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Hard as it may be, Americans have begun to grow comfortable with the record-breaking inflation rates of the last year. From increasing grocery prices to “pain at the pump,” inflation affects everyone, so it’s important to be aware of how it’s trending. Read on below for an August 2022 inflation update with all the relevant statistics you need to know.
Most recent inflation data
As of August 3, the most recent inflation data available is for the 12-month period ending June 2022. In this period, the inflation rate was 9.1%, the highest it’s been in four decades, and nearly four times as much as it was for any individual year during the decade preceding COVID-19.
Was this predicted?
Due to the economic toll of the COVID-19 pandemic, many economists predicted that inflation for this year would be unusually high, but did they know how severe it would be? Here are some predictions about this year’s inflation and consumer price index statistics:
The Dow Jones estimated that the inflation rate for this year would be 8.8%, which was close to the 9.1% we ended up seeing. They predicted that the headline consumer price index would rise by 1.1% and the core consumer price index would increase by 0.5%. These indexes rose by 1.3% and by 0.7% respectively. Overall, predictions for this year’s inflation rates were slightly off but still close.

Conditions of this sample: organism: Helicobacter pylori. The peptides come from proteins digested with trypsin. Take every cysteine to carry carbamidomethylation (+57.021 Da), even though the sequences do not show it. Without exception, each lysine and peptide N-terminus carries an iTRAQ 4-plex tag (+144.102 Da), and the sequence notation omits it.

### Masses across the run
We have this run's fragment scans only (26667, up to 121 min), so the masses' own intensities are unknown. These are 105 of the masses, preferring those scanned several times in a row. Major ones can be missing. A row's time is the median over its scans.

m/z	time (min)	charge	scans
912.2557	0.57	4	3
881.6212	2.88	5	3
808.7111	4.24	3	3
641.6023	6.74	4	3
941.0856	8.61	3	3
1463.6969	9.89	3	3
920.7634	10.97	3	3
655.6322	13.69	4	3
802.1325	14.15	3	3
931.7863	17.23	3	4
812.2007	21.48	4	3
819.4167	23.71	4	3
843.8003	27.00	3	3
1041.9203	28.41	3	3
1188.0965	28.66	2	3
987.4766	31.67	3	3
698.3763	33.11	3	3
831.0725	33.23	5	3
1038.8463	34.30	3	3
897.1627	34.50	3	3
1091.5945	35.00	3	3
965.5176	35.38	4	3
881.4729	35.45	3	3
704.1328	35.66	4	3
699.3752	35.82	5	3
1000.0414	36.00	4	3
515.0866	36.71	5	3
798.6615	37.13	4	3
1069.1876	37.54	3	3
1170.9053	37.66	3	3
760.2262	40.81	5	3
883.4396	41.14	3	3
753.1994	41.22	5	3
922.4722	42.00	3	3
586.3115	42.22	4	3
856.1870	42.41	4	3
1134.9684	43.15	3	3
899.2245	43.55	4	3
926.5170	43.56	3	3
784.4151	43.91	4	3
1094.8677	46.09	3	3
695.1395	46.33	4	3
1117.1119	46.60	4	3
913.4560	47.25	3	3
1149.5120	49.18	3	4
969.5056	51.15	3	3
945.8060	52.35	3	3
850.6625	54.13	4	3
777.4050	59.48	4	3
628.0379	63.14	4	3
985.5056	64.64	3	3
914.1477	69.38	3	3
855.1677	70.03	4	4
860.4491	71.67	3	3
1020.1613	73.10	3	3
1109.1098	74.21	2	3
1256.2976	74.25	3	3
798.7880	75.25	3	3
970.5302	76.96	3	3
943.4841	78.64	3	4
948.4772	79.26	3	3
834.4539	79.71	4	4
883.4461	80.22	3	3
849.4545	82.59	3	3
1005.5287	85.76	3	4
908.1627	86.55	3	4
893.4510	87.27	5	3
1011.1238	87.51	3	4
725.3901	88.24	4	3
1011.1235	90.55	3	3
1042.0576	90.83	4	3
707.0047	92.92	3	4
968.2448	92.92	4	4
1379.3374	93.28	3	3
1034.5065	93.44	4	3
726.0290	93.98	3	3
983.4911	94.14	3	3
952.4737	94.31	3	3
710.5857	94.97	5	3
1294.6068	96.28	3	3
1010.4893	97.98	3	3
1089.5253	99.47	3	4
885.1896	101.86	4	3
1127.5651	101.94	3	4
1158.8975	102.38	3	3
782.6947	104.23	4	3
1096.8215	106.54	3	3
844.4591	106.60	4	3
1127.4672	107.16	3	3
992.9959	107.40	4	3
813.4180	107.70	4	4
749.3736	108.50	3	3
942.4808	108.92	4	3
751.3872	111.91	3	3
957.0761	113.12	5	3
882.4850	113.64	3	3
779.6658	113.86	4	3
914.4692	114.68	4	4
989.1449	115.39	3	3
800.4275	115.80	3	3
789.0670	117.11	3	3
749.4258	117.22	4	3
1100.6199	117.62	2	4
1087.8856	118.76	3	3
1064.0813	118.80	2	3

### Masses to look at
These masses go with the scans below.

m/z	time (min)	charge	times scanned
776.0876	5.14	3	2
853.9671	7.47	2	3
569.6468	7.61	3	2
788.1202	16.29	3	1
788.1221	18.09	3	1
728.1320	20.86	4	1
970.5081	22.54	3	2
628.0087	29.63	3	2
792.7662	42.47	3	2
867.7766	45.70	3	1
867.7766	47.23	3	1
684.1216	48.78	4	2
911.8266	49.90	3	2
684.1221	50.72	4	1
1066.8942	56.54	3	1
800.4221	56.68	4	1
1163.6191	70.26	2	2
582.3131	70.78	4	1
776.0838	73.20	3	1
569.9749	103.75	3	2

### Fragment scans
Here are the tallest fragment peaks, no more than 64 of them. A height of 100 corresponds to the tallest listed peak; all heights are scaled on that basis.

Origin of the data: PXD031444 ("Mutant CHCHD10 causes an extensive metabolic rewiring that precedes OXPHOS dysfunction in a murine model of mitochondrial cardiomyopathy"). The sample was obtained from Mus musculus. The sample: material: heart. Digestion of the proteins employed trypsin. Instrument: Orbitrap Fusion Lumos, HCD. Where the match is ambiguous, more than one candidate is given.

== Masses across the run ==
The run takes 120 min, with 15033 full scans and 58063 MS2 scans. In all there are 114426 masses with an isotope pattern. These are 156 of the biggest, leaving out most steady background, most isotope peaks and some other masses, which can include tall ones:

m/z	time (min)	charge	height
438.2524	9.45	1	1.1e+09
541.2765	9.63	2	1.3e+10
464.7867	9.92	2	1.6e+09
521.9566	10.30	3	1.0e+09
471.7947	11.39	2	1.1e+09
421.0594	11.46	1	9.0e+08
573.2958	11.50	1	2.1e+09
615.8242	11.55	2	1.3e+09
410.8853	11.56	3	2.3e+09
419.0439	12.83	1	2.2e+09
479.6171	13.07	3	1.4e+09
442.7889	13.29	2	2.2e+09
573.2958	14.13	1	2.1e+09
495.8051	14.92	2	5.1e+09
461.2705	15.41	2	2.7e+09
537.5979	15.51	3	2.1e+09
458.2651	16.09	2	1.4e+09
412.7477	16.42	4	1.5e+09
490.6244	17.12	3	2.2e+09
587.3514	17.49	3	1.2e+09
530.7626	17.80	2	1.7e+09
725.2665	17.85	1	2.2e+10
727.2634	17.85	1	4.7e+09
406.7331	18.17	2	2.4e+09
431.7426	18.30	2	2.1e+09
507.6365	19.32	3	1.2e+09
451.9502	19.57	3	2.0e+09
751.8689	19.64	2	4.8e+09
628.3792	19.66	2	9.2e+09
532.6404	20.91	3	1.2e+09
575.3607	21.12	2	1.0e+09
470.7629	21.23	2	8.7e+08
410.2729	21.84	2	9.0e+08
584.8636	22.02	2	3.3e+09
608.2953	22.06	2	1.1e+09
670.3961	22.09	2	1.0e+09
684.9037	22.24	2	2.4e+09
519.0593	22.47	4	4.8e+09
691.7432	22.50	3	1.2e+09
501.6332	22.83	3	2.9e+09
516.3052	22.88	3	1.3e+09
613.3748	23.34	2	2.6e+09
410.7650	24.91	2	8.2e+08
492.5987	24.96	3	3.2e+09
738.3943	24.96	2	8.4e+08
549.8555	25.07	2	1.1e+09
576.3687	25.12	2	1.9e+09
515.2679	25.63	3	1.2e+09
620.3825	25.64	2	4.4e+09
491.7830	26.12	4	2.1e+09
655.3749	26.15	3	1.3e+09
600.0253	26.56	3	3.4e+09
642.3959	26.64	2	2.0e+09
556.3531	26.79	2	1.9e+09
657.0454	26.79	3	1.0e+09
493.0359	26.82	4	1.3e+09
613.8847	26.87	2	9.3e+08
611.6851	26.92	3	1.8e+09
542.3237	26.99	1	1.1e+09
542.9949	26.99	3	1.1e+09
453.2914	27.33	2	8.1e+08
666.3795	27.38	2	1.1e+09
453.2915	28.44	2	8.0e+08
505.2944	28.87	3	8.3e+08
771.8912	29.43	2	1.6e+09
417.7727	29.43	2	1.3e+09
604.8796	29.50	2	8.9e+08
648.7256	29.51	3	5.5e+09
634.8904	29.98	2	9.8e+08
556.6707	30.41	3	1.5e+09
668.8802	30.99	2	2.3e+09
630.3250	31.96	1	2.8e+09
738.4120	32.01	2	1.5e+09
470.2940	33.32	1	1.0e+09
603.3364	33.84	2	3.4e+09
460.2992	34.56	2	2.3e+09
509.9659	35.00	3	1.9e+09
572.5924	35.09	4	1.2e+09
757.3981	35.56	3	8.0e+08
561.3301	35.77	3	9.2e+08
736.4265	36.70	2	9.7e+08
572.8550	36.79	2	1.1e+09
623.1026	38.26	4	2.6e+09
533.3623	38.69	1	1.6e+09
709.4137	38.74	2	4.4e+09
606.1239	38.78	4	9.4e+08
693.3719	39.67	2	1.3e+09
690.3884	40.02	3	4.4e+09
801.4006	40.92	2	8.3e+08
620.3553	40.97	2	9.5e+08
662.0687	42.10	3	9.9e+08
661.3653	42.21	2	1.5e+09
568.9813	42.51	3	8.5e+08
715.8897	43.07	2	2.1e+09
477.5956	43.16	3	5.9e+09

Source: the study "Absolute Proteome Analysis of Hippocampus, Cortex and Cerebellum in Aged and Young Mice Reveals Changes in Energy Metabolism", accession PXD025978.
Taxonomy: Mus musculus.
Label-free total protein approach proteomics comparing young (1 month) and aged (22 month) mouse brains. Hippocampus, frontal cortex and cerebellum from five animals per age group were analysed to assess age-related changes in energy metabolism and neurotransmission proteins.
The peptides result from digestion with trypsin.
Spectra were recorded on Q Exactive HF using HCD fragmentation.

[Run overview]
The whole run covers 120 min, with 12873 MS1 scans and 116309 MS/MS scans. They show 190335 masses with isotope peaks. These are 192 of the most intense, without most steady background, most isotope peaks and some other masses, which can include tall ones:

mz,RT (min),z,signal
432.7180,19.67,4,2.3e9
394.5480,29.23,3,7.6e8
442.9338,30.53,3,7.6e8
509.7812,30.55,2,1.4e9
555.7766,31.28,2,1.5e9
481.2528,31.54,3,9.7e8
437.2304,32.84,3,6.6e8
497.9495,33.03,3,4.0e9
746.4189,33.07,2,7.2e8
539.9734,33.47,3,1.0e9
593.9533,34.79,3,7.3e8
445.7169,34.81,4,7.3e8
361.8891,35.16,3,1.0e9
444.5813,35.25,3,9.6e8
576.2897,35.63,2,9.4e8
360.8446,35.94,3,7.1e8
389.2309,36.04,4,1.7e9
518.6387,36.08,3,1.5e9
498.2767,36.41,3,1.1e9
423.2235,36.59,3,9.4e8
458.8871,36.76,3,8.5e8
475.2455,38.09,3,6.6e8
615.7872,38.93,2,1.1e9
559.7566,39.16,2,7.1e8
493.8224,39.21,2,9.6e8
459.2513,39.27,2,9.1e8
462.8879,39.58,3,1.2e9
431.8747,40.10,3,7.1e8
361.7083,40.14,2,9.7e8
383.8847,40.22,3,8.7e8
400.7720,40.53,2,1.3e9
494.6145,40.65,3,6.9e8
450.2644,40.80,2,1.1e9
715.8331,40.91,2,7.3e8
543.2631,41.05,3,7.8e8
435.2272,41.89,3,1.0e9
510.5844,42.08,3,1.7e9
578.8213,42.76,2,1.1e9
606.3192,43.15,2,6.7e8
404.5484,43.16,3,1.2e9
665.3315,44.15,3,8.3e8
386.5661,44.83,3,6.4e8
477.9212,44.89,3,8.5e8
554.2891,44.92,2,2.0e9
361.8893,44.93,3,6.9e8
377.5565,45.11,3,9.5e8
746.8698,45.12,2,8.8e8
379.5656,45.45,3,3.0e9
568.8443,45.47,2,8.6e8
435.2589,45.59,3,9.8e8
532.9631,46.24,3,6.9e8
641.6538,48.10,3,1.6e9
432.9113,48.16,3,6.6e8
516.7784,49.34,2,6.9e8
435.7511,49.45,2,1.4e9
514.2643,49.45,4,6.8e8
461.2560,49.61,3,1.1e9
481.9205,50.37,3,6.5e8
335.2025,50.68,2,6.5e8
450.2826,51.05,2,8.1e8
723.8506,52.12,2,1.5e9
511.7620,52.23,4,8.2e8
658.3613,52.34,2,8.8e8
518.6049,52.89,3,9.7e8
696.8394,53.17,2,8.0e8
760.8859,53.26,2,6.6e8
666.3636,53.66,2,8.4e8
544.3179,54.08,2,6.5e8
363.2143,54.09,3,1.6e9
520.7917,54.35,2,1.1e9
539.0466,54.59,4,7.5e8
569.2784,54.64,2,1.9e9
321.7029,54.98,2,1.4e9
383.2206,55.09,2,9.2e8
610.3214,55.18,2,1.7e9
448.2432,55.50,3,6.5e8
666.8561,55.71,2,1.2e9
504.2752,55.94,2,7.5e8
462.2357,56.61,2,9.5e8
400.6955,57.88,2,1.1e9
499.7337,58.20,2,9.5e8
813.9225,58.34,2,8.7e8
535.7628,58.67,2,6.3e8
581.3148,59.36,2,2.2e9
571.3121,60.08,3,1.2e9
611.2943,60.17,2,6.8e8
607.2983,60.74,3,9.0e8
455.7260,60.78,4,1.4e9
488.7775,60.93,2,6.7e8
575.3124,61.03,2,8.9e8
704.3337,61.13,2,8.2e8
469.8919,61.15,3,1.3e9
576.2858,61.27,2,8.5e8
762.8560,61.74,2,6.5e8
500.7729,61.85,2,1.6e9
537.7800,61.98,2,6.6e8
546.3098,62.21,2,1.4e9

When will July data be available?
Each month, new inflation statistics are released that incorporate all the data from the past 12 months. The Bureau of Labor Statistics is in charge of releasing this data and other information about inflation and some other economic changes. Data for the period ending this July is expected to be released on August 10.
Has inflation now peaked?
With the seemingly ever-rising inflation rates, everyone from economists to business owners to normal families is wondering if inflation has finally peaked, or if it ever will. The best way to know if inflation will begin trending downwards is to pay attention to July’s data releasing next week, but there have been several factors recently that seem to suggest that inflation will move downward from here.
One telling sign is the fact that the price of lumber, which rose as high as $1,450 per thousand board feet during the pandemic, has now decreased to around $660. This promotes the building of new homes and businesses, which is one of the most effective forms of stimulating the economy.
Other economic indicators
Although inflation is an important metric to consider, there are other economic indicators that can give us a better idea of where the economy is going. For example, the U.S. civilian unemployment rate has stayed steadily around 3.6% since March, which is good news. Additionally, wages have continued to rise along with inflation, so consumers aren’t completely absorbing the growing cost of goods. Over the last year, average wages rose roughly 3% less than inflation did, so there is still some work to be done there.